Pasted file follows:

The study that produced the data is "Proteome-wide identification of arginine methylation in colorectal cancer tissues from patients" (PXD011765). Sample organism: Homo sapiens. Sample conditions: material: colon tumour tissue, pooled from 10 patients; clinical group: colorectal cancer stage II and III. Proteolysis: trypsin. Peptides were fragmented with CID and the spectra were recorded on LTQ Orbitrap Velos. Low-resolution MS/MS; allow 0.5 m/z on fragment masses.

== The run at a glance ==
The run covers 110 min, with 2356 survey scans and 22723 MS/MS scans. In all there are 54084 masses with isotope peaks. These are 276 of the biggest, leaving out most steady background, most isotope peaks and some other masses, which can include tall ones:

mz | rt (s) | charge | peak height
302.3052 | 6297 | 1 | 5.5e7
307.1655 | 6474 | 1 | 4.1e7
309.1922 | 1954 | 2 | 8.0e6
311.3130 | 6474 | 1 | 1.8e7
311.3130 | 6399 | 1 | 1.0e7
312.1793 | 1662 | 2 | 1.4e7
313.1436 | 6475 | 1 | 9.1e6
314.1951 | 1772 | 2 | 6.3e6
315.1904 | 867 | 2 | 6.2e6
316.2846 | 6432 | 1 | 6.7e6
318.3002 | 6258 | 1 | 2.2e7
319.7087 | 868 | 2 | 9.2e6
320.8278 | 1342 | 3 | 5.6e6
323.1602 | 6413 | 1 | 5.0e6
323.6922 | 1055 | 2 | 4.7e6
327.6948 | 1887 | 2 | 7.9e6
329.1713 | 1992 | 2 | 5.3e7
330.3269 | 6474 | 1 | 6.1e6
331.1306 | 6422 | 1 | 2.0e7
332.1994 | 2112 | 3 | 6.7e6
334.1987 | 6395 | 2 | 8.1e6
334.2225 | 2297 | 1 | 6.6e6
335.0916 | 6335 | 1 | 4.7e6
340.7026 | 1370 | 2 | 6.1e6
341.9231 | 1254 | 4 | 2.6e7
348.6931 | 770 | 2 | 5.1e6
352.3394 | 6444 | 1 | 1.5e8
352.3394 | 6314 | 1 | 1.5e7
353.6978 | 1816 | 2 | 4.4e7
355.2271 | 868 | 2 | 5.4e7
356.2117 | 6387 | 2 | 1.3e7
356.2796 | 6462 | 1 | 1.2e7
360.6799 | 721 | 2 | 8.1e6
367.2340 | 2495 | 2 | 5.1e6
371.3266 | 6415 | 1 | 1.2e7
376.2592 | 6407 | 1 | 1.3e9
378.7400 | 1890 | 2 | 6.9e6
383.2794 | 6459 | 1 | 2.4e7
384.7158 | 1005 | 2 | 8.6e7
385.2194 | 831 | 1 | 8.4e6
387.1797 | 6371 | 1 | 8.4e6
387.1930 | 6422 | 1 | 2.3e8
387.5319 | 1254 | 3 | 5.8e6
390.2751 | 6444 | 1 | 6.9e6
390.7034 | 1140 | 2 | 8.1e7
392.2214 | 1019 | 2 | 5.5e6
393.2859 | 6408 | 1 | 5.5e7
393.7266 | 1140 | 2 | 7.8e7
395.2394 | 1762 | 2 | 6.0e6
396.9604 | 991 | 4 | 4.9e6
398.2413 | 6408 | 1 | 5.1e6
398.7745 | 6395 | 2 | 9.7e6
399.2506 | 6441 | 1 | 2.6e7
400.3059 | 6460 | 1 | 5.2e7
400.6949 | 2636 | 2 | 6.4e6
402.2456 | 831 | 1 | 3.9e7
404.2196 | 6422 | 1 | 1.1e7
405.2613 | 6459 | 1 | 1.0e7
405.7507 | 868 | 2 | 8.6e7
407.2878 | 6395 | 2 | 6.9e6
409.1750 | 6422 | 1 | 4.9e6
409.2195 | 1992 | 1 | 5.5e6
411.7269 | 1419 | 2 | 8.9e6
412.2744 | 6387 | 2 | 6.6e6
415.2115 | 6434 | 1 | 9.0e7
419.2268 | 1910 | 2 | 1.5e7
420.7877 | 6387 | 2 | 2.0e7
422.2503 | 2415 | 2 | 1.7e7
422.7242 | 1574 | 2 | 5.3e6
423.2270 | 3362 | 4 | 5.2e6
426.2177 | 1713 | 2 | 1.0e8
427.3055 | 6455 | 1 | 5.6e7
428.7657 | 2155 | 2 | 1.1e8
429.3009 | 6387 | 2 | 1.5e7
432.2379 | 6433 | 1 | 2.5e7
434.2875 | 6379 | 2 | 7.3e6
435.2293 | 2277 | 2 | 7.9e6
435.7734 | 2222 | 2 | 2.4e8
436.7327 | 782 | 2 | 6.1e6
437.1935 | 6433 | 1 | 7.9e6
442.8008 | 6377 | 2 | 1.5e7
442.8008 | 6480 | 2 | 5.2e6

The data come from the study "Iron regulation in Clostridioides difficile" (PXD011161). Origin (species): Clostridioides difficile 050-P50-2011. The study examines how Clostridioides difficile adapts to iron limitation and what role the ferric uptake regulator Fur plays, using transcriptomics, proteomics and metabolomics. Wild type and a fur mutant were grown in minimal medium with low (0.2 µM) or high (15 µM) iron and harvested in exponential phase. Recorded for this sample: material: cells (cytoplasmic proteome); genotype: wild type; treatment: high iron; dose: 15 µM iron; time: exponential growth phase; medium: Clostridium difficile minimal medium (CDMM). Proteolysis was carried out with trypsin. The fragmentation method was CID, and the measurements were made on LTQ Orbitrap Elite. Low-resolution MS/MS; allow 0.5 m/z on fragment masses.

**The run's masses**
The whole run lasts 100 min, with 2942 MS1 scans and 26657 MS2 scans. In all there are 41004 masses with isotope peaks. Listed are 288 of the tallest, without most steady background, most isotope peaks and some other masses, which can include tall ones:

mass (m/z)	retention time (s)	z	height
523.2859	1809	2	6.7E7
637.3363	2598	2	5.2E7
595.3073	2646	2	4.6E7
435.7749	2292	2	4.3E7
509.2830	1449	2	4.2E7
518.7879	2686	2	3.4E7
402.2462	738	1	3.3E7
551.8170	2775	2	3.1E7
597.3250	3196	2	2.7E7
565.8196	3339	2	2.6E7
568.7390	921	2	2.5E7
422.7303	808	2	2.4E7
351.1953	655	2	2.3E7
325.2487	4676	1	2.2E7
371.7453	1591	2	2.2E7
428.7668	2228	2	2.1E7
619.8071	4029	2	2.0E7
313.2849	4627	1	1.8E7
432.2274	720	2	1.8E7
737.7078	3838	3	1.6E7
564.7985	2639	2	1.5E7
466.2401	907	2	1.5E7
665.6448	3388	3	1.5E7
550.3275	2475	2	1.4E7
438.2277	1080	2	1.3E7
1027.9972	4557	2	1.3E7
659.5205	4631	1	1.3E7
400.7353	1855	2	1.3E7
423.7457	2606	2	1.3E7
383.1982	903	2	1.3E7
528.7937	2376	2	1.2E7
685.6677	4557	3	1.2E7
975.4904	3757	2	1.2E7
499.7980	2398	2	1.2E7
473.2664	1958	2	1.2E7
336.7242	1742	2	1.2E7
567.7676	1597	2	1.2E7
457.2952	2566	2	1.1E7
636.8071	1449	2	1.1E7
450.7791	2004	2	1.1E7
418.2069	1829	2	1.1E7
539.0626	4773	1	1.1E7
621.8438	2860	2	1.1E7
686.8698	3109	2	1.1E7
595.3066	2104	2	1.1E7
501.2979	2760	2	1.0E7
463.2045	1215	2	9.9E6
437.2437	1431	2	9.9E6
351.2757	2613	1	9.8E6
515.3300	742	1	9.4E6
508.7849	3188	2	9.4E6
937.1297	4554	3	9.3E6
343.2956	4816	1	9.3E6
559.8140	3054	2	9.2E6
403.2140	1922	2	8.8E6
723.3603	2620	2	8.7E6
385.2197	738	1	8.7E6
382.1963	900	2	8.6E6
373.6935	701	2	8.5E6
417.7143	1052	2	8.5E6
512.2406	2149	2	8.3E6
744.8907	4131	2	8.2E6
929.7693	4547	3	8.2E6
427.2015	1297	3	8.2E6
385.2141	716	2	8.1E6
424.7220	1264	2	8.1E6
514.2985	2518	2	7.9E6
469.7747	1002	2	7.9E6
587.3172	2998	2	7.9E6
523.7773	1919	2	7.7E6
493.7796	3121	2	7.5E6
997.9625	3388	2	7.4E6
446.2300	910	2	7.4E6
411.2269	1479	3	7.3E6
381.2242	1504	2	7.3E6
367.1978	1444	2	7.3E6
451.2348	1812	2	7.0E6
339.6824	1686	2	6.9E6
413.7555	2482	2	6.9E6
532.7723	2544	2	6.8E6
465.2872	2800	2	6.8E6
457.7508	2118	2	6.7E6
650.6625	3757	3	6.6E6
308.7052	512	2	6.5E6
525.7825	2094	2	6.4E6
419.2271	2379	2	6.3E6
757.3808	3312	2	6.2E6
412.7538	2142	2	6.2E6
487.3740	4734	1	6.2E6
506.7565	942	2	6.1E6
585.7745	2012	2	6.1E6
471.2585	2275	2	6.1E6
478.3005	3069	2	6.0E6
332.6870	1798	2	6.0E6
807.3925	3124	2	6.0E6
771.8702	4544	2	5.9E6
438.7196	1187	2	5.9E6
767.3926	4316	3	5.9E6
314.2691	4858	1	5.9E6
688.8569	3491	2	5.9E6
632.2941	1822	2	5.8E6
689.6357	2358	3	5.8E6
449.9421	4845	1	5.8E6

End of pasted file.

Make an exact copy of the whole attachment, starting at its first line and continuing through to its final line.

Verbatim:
The study that produced the data is "Proteome-wide identification of arginine methylation in colorectal cancer tissues from patients" (PXD011765). Sample organism: Homo sapiens. Sample conditions: material: colon tumour tissue, pooled from 10 patients; clinical group: colorectal cancer stage II and III. Proteolysis: trypsin. Peptides were fragmented with CID and the spectra were recorded on LTQ Orbitrap Velos. Low-resolution MS/MS; allow 0.5 m/z on fragment masses.

== The run at a glance ==
The run covers 110 min, with 2356 survey scans and 22723 MS/MS scans. In all there are 54084 masses with isotope peaks. These are 276 of the biggest, leaving out most steady background, most isotope peaks and some other masses, which can include tall ones:

mz | rt (s) | charge | peak height
302.3052 | 6297 | 1 | 5.5e7
307.1655 | 6474 | 1 | 4.1e7
309.1922 | 1954 | 2 | 8.0e6
311.3130 | 6474 | 1 | 1.8e7
311.3130 | 6399 | 1 | 1.0e7
312.1793 | 1662 | 2 | 1.4e7
313.1436 | 6475 | 1 | 9.1e6
314.1951 | 1772 | 2 | 6.3e6
315.1904 | 867 | 2 | 6.2e6
316.2846 | 6432 | 1 | 6.7e6
318.3002 | 6258 | 1 | 2.2e7
319.7087 | 868 | 2 | 9.2e6
320.8278 | 1342 | 3 | 5.6e6
323.1602 | 6413 | 1 | 5.0e6
323.6922 | 1055 | 2 | 4.7e6
327.6948 | 1887 | 2 | 7.9e6
329.1713 | 1992 | 2 | 5.3e7
330.3269 | 6474 | 1 | 6.1e6
331.1306 | 6422 | 1 | 2.0e7
332.1994 | 2112 | 3 | 6.7e6
334.1987 | 6395 | 2 | 8.1e6
334.2225 | 2297 | 1 | 6.6e6
335.0916 | 6335 | 1 | 4.7e6
340.7026 | 1370 | 2 | 6.1e6
341.9231 | 1254 | 4 | 2.6e7
348.6931 | 770 | 2 | 5.1e6
352.3394 | 6444 | 1 | 1.5e8
352.3394 | 6314 | 1 | 1.5e7
353.6978 | 1816 | 2 | 4.4e7
355.2271 | 868 | 2 | 5.4e7
356.2117 | 6387 | 2 | 1.3e7
356.2796 | 6462 | 1 | 1.2e7
360.6799 | 721 | 2 | 8.1e6
367.2340 | 2495 | 2 | 5.1e6
371.3266 | 6415 | 1 | 1.2e7
376.2592 | 6407 | 1 | 1.3e9
378.7400 | 1890 | 2 | 6.9e6
383.2794 | 6459 | 1 | 2.4e7
384.7158 | 1005 | 2 | 8.6e7
385.2194 | 831 | 1 | 8.4e6
387.1797 | 6371 | 1 | 8.4e6
387.1930 | 6422 | 1 | 2.3e8
387.5319 | 1254 | 3 | 5.8e6
390.2751 | 6444 | 1 | 6.9e6
390.7034 | 1140 | 2 | 8.1e7
392.2214 | 1019 | 2 | 5.5e6
393.2859 | 6408 | 1 | 5.5e7
393.7266 | 1140 | 2 | 7.8e7
395.2394 | 1762 | 2 | 6.0e6
396.9604 | 991 | 4 | 4.9e6
398.2413 | 6408 | 1 | 5.1e6
398.7745 | 6395 | 2 | 9.7e6
399.2506 | 6441 | 1 | 2.6e7
400.3059 | 6460 | 1 | 5.2e7
400.6949 | 2636 | 2 | 6.4e6
402.2456 | 831 | 1 | 3.9e7
404.2196 | 6422 | 1 | 1.1e7
405.2613 | 6459 | 1 | 1.0e7
405.7507 | 868 | 2 | 8.6e7
407.2878 | 6395 | 2 | 6.9e6
409.1750 | 6422 | 1 | 4.9e6
409.2195 | 1992 | 1 | 5.5e6
411.7269 | 1419 | 2 | 8.9e6
412.2744 | 6387 | 2 | 6.6e6
415.2115 | 6434 | 1 | 9.0e7
419.2268 | 1910 | 2 | 1.5e7
420.7877 | 6387 | 2 | 2.0e7
422.2503 | 2415 | 2 | 1.7e7
422.7242 | 1574 | 2 | 5.3e6
423.2270 | 3362 | 4 | 5.2e6
426.2177 | 1713 | 2 | 1.0e8
427.3055 | 6455 | 1 | 5.6e7
428.7657 | 2155 | 2 | 1.1e8
429.3009 | 6387 | 2 | 1.5e7
432.2379 | 6433 | 1 | 2.5e7
434.2875 | 6379 | 2 | 7.3e6
435.2293 | 2277 | 2 | 7.9e6
435.7734 | 2222 | 2 | 2.4e8
436.7327 | 782 | 2 | 6.1e6
437.1935 | 6433 | 1 | 7.9e6
442.8008 | 6377 | 2 | 1.5e7
442.8008 | 6480 | 2 | 5.2e6

The data come from the study "Iron regulation in Clostridioides difficile" (PXD011161). Origin (species): Clostridioides difficile 050-P50-2011. The study examines how Clostridioides difficile adapts to iron limitation and what role the ferric uptake regulator Fur plays, using transcriptomics, proteomics and metabolomics. Wild type and a fur mutant were grown in minimal medium with low (0.2 µM) or high (15 µM) iron and harvested in exponential phase. Recorded for this sample: material: cells (cytoplasmic proteome); genotype: wild type; treatment: high iron; dose: 15 µM iron; time: exponential growth phase; medium: Clostridium difficile minimal medium (CDMM). Proteolysis was carried out with trypsin. The fragmentation method was CID, and the measurements were made on LTQ Orbitrap Elite. Low-resolution MS/MS; allow 0.5 m/z on fragment masses.

**The run's masses**
The whole run lasts 100 min, with 2942 MS1 scans and 26657 MS2 scans. In all there are 41004 masses with isotope peaks. Listed are 288 of the tallest, without most steady background, most isotope peaks and some other masses, which can include tall ones:

mass (m/z)	retention time (s)	z	height
523.2859	1809	2	6.7E7
637.3363	2598	2	5.2E7
595.3073	2646	2	4.6E7
435.7749	2292	2	4.3E7
509.2830	1449	2	4.2E7
518.7879	2686	2	3.4E7
402.2462	738	1	3.3E7
551.8170	2775	2	3.1E7
597.3250	3196	2	2.7E7
565.8196	3339	2	2.6E7
568.7390	921	2	2.5E7
422.7303	808	2	2.4E7
351.1953	655	2	2.3E7
325.2487	4676	1	2.2E7
371.7453	1591	2	2.2E7
428.7668	2228	2	2.1E7
619.8071	4029	2	2.0E7
313.2849	4627	1	1.8E7
432.2274	720	2	1.8E7
737.7078	3838	3	1.6E7
564.7985	2639	2	1.5E7
466.2401	907	2	1.5E7
665.6448	3388	3	1.5E7
550.3275	2475	2	1.4E7
438.2277	1080	2	1.3E7
1027.9972	4557	2	1.3E7
659.5205	4631	1	1.3E7
400.7353	1855	2	1.3E7
423.7457	2606	2	1.3E7
383.1982	903	2	1.3E7
528.7937	2376	2	1.2E7
685.6677	4557	3	1.2E7
975.4904	3757	2	1.2E7
499.7980	2398	2	1.2E7
473.2664	1958	2	1.2E7
336.7242	1742	2	1.2E7
567.7676	1597	2	1.2E7
457.2952	2566	2	1.1E7
636.8071	1449	2	1.1E7
450.7791	2004	2	1.1E7
418.2069	1829	2	1.1E7
539.0626	4773	1	1.1E7
621.8438	2860	2	1.1E7
686.8698	3109	2	1.1E7
595.3066	2104	2	1.1E7
501.2979	2760	2	1.0E7
463.2045	1215	2	9.9E6
437.2437	1431	2	9.9E6
351.2757	2613	1	9.8E6
515.3300	742	1	9.4E6
508.7849	3188	2	9.4E6
937.1297	4554	3	9.3E6
343.2956	4816	1	9.3E6
559.8140	3054	2	9.2E6
403.2140	1922	2	8.8E6
723.3603	2620	2	8.7E6
385.2197	738	1	8.7E6
382.1963	900	2	8.6E6
373.6935	701	2	8.5E6
417.7143	1052	2	8.5E6
512.2406	2149	2	8.3E6
744.8907	4131	2	8.2E6
929.7693	4547	3	8.2E6
427.2015	1297	3	8.2E6
385.2141	716	2	8.1E6
424.7220	1264	2	8.1E6
514.2985	2518	2	7.9E6
469.7747	1002	2	7.9E6
587.3172	2998	2	7.9E6
523.7773	1919	2	7.7E6
493.7796	3121	2	7.5E6
997.9625	3388	2	7.4E6
446.2300	910	2	7.4E6
411.2269	1479	3	7.3E6
381.2242	1504	2	7.3E6
367.1978	1444	2	7.3E6
451.2348	1812	2	7.0E6
339.6824	1686	2	6.9E6
413.7555	2482	2	6.9E6
532.7723	2544	2	6.8E6
465.2872	2800	2	6.8E6
457.7508	2118	2	6.7E6
650.6625	3757	3	6.6E6
308.7052	512	2	6.5E6
525.7825	2094	2	6.4E6
419.2271	2379	2	6.3E6
757.3808	3312	2	6.2E6
412.7538	2142	2	6.2E6
487.3740	4734	1	6.2E6
506.7565	942	2	6.1E6
585.7745	2012	2	6.1E6
471.2585	2275	2	6.1E6
478.3005	3069	2	6.0E6
332.6870	1798	2	6.0E6
807.3925	3124	2	6.0E6
771.8702	4544	2	5.9E6
438.7196	1187	2	5.9E6
767.3926	4316	3	5.9E6
314.2691	4858	1	5.9E6
688.8569	3491	2	5.9E6
632.2941	1822	2	5.8E6
689.6357	2358	3	5.8E6
449.9421	4845	1	5.8E6